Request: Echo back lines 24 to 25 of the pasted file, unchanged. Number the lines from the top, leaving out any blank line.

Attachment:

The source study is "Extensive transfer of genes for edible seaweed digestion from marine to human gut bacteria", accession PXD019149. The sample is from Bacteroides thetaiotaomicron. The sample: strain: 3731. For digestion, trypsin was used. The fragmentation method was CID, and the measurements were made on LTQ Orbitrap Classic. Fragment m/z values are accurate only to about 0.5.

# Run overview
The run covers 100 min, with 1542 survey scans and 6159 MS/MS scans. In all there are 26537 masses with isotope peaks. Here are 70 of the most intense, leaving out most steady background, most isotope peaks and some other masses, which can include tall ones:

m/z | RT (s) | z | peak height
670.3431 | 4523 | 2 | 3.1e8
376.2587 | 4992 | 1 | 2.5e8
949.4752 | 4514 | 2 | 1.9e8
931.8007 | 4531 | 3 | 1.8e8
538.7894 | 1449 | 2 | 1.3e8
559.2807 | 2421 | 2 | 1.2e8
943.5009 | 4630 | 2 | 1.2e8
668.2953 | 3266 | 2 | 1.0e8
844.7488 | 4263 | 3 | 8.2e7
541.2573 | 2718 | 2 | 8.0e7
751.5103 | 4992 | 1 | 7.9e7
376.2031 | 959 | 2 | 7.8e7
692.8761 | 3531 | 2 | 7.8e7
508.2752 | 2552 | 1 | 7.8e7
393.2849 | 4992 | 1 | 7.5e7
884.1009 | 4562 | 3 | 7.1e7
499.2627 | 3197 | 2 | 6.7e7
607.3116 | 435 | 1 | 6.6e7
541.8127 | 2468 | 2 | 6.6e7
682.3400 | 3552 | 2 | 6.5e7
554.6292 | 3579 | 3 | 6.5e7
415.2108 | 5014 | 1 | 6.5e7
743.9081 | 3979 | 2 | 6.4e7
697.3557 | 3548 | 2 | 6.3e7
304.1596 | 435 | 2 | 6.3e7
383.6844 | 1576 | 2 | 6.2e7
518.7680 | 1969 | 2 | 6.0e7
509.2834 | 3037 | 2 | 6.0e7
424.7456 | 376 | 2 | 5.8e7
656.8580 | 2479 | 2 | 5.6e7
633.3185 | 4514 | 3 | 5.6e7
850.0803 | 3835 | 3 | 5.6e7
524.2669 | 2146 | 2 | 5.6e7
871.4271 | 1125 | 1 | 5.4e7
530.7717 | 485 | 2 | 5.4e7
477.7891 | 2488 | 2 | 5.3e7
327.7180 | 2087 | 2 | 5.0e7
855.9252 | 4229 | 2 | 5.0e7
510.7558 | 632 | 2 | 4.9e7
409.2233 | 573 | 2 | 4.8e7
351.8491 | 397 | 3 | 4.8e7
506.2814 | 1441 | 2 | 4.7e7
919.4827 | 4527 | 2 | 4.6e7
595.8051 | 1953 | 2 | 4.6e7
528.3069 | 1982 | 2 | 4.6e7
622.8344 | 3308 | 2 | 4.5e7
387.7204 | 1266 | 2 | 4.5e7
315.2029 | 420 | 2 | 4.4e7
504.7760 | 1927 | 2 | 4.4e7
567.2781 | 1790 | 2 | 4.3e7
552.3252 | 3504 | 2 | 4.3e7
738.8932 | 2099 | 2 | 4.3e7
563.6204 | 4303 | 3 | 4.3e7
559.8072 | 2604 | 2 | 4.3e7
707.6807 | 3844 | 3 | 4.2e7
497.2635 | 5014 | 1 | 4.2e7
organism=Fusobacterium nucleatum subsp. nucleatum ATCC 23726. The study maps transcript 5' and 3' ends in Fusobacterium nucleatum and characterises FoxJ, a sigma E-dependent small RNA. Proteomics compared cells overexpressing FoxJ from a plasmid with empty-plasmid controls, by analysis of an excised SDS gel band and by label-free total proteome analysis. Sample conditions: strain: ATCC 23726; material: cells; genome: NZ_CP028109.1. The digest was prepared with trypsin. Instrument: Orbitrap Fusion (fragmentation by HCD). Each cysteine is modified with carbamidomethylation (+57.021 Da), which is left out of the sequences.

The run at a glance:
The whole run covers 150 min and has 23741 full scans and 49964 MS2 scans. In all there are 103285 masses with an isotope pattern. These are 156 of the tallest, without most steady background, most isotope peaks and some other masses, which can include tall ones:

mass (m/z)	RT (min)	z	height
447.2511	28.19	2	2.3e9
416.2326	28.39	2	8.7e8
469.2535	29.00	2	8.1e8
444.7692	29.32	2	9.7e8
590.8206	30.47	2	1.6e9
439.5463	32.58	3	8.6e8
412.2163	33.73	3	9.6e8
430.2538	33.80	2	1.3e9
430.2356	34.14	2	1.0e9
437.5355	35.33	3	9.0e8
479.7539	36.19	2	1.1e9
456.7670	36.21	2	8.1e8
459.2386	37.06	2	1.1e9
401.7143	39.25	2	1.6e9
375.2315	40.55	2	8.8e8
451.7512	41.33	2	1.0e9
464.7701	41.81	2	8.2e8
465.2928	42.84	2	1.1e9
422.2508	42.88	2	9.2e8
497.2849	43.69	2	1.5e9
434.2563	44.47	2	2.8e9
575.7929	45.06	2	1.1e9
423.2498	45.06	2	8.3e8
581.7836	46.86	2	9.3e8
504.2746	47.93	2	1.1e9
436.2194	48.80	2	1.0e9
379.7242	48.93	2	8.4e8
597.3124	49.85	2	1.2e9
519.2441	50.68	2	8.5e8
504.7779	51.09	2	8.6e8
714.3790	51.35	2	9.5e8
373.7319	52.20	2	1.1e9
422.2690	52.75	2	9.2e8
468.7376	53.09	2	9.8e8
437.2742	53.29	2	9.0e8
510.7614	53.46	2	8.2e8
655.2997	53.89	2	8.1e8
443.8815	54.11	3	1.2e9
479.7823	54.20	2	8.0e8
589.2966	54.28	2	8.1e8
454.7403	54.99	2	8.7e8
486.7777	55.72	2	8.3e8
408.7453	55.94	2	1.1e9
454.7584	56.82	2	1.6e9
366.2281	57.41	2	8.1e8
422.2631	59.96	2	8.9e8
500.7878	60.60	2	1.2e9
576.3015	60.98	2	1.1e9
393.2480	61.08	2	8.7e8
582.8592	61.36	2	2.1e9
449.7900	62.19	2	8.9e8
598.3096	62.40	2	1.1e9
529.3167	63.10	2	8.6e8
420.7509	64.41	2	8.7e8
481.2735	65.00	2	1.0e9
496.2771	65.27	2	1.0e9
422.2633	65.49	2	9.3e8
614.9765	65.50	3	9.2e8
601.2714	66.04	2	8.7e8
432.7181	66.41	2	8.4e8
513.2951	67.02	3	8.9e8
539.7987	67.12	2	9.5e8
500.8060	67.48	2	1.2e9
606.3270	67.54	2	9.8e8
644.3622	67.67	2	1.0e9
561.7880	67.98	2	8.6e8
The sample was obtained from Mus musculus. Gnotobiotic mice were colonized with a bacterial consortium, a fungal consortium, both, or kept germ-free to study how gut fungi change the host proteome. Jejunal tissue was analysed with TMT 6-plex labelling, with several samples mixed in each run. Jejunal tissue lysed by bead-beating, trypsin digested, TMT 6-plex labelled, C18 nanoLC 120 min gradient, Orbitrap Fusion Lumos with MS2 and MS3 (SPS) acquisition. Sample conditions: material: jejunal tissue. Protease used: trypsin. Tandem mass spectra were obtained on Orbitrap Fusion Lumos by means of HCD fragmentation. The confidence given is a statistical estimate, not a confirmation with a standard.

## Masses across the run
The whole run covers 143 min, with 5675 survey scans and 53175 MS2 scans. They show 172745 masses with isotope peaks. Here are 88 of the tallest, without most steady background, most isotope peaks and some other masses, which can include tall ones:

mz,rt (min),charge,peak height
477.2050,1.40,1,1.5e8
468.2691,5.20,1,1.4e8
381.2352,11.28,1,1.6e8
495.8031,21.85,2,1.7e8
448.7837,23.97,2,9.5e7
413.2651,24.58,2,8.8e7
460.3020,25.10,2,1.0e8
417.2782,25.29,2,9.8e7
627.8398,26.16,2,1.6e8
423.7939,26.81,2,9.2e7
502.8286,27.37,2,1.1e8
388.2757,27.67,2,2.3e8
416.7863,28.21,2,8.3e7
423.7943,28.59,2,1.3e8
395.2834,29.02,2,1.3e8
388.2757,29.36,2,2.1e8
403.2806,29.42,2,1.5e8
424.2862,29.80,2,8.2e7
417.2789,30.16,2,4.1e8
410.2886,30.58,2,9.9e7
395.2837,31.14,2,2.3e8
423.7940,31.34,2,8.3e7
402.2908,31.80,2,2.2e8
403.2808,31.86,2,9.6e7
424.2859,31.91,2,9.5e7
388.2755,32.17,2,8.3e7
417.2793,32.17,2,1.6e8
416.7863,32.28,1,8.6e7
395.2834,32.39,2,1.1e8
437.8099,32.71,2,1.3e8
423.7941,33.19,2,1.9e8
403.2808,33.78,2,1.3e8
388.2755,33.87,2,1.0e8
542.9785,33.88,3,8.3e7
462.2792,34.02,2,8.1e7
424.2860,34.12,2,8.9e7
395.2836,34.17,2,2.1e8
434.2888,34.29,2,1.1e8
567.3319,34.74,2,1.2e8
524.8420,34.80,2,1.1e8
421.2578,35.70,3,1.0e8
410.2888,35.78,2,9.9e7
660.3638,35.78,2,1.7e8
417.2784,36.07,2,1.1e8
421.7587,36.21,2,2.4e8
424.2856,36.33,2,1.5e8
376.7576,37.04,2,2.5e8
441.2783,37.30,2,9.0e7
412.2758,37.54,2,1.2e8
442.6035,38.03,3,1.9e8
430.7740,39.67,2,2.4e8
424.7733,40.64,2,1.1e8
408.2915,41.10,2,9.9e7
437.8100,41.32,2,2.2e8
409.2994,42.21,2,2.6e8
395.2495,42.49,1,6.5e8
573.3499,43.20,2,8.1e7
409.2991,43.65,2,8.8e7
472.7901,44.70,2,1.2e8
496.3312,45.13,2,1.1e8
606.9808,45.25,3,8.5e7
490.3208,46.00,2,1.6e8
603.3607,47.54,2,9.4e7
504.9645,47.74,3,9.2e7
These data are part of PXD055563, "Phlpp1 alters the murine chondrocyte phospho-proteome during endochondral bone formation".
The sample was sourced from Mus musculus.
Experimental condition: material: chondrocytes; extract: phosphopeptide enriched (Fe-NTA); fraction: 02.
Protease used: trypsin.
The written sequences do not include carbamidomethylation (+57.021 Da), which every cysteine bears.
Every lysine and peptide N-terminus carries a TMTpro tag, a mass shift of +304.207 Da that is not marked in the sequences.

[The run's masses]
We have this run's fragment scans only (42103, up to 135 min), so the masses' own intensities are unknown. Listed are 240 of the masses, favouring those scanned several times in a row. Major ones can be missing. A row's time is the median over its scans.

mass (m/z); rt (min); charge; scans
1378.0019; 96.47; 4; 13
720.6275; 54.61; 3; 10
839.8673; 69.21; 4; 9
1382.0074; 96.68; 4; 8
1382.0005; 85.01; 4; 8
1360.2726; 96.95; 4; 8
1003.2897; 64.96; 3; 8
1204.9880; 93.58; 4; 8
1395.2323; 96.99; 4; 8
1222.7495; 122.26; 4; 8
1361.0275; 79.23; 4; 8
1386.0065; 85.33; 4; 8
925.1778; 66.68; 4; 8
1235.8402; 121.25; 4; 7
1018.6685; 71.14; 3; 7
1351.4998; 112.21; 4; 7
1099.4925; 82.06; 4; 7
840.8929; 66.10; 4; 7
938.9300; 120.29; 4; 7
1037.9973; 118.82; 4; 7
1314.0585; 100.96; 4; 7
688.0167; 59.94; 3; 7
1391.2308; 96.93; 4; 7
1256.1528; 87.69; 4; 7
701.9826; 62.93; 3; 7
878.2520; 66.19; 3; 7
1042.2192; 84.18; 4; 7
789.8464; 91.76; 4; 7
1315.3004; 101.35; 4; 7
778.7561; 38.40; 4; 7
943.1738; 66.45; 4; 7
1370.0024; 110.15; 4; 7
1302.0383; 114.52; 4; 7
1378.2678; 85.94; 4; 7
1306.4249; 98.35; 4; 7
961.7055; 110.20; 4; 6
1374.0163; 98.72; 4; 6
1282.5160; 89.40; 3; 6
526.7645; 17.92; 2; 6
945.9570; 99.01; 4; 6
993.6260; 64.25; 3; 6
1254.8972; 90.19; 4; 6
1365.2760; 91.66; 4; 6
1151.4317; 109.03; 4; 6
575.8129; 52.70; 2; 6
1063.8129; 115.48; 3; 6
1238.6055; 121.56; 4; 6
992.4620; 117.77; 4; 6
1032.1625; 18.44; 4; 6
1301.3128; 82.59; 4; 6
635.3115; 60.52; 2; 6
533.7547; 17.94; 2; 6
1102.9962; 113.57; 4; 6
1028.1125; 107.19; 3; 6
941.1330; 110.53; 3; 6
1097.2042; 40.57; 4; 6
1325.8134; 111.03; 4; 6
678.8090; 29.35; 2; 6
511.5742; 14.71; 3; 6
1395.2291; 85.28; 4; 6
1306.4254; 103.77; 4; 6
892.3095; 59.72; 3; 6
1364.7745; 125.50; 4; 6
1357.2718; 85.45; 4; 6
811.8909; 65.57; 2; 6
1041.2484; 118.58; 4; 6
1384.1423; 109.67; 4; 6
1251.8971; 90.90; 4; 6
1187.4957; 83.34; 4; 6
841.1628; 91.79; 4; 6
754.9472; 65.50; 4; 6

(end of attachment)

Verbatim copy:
682.3400 | 3552 | 2 | 6.5e7
554.6292 | 3579 | 3 | 6.5e7